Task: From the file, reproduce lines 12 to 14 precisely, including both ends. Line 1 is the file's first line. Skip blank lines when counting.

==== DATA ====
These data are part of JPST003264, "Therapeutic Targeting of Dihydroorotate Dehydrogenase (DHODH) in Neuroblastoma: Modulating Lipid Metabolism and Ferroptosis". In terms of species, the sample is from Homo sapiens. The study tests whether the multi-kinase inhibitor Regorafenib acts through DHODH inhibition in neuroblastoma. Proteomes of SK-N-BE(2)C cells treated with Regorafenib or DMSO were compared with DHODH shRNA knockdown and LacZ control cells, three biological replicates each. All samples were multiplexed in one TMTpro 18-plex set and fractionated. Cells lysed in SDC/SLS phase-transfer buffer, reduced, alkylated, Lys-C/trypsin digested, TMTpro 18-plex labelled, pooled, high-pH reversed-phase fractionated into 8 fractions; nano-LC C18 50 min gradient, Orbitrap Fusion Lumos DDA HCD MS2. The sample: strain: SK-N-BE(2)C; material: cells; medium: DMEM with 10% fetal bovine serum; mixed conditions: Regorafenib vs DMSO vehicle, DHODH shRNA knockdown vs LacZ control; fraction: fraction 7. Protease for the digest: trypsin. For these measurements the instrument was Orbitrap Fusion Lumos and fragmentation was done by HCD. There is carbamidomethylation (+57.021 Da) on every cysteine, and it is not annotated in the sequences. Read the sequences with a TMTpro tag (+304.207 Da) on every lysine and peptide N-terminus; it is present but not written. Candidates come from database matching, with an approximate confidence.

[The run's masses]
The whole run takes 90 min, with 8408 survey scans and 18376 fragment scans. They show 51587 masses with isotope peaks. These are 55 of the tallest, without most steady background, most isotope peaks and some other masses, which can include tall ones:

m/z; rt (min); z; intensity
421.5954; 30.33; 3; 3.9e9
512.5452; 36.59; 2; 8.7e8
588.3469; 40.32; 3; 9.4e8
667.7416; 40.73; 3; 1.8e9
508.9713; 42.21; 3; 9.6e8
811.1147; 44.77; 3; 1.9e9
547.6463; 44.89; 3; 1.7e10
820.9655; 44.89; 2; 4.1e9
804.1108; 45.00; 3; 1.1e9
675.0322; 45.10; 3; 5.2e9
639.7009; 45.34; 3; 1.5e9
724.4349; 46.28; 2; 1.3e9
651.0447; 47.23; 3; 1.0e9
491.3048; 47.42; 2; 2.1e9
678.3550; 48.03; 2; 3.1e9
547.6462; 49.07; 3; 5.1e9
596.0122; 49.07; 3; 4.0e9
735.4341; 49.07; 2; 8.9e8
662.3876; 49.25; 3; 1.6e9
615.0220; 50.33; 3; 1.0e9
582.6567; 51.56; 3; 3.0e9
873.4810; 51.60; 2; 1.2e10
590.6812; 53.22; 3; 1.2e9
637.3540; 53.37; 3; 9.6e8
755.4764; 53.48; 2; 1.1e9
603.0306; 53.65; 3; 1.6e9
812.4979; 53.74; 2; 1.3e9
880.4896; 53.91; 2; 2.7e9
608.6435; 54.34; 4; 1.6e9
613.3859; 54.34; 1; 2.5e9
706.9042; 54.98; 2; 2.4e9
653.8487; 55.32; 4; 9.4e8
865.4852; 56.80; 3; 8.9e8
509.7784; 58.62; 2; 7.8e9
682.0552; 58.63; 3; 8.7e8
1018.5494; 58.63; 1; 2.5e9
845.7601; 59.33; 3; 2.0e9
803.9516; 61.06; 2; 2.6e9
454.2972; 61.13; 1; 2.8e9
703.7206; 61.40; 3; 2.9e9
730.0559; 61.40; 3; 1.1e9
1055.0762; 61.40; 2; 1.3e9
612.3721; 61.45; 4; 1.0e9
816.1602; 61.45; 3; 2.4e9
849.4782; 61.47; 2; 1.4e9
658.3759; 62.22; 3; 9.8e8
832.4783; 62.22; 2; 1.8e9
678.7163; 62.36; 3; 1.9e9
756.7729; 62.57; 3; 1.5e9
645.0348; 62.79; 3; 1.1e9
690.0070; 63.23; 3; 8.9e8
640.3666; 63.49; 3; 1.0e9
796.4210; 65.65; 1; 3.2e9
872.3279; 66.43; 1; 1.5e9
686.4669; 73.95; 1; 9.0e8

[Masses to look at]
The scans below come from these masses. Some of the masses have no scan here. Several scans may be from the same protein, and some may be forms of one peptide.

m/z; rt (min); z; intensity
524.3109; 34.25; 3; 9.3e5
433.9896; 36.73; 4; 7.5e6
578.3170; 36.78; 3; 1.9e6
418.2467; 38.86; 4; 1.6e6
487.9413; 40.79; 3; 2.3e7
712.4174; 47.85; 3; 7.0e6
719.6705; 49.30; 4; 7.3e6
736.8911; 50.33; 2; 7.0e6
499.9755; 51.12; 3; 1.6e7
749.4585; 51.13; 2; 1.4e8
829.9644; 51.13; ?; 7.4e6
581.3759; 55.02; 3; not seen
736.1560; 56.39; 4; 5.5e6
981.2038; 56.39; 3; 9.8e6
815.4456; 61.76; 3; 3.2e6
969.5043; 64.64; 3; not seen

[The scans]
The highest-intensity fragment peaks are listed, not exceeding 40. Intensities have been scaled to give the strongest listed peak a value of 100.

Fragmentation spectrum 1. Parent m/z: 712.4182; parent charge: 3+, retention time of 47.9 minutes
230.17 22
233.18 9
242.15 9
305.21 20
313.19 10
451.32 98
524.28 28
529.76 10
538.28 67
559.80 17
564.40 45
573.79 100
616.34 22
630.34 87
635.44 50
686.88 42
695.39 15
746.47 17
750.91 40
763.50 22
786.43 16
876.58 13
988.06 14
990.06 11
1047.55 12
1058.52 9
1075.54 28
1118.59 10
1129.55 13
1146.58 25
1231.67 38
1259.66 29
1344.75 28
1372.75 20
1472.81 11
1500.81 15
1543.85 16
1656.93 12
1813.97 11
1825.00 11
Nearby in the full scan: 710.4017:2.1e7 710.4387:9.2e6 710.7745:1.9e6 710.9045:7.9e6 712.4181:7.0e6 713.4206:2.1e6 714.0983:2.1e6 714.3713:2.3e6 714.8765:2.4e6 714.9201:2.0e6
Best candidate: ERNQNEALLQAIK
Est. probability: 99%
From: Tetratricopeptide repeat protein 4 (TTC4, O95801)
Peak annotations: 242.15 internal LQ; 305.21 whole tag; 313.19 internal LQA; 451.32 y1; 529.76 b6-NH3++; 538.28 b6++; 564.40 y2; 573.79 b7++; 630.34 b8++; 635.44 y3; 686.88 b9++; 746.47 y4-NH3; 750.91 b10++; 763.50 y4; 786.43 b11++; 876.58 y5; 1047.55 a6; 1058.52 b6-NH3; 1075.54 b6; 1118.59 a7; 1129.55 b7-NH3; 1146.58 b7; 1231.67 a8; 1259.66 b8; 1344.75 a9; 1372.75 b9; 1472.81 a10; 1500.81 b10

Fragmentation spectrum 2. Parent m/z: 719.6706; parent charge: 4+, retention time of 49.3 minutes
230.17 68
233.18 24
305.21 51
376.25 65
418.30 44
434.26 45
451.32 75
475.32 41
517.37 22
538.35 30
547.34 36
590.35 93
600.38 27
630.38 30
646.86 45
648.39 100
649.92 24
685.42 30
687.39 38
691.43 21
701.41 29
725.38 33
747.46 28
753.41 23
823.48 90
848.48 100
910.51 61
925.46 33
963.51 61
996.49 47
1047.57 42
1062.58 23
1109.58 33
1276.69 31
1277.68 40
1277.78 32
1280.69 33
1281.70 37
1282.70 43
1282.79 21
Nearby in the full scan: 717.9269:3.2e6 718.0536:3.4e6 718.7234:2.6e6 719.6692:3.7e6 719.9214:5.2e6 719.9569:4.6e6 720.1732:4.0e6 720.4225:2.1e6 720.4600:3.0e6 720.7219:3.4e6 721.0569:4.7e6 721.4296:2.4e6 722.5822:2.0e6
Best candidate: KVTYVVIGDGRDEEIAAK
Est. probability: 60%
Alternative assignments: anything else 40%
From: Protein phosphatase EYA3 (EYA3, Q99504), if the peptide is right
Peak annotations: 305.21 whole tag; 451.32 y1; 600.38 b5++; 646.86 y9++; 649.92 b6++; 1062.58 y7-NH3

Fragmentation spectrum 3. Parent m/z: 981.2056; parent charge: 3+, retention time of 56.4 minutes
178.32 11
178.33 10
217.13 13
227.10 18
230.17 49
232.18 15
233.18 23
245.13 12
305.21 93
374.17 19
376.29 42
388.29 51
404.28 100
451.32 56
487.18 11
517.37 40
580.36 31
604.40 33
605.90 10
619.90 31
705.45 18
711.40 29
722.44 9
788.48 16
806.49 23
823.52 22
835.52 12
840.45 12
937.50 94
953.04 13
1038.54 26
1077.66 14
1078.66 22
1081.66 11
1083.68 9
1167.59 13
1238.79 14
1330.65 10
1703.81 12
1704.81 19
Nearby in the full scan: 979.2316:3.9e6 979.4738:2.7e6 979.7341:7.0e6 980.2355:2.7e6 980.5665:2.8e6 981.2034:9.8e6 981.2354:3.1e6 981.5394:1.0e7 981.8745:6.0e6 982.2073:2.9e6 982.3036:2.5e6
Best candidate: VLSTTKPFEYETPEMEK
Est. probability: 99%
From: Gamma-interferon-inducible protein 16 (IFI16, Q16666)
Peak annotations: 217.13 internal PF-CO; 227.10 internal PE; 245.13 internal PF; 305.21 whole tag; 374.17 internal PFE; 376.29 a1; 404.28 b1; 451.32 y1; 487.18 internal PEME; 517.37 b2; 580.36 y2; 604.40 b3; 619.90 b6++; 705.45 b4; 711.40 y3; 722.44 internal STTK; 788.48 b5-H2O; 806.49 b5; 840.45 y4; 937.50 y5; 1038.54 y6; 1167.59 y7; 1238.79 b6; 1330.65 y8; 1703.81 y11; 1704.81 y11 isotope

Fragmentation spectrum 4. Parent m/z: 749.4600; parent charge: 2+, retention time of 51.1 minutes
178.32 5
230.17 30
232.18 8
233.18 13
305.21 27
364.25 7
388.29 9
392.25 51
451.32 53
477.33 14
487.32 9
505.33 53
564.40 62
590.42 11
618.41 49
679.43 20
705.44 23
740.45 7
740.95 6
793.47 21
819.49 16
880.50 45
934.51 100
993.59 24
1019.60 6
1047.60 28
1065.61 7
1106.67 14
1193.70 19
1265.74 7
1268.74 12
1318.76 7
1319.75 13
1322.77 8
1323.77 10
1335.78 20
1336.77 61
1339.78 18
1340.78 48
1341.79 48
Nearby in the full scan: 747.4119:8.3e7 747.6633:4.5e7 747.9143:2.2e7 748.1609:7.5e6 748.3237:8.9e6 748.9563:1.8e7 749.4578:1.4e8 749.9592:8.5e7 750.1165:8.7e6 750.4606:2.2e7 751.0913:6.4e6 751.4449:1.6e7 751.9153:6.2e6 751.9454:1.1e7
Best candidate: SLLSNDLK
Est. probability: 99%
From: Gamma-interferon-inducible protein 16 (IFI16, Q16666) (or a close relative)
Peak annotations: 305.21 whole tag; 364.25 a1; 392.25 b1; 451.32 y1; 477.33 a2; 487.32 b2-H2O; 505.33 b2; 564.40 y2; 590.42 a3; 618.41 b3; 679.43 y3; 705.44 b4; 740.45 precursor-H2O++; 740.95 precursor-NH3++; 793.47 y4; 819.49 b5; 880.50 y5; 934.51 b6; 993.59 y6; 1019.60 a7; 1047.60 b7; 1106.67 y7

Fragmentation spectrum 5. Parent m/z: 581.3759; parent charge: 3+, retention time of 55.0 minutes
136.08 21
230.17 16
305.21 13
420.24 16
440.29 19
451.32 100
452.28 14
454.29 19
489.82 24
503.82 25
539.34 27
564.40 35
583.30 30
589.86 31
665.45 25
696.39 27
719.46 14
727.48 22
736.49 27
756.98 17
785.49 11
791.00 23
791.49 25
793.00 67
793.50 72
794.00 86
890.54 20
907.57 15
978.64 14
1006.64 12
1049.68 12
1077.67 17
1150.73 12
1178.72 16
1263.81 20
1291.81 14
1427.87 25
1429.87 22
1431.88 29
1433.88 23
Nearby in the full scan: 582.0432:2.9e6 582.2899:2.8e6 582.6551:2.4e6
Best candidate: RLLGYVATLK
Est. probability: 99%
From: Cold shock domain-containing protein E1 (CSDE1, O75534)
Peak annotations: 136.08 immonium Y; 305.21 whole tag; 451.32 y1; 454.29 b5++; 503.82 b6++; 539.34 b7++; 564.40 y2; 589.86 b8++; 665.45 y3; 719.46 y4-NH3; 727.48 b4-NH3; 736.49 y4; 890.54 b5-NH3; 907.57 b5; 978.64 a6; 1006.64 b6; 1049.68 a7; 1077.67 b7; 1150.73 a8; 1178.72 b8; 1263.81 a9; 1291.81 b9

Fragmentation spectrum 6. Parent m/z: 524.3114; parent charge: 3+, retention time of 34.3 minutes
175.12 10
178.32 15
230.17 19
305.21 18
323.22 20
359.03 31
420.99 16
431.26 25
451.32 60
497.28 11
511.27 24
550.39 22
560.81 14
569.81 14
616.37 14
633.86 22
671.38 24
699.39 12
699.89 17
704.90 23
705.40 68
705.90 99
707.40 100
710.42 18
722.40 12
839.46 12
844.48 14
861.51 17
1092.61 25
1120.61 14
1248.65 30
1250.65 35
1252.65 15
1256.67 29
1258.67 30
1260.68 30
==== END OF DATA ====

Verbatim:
820.9655; 44.89; 2; 4.1e9
804.1108; 45.00; 3; 1.1e9
675.0322; 45.10; 3; 5.2e9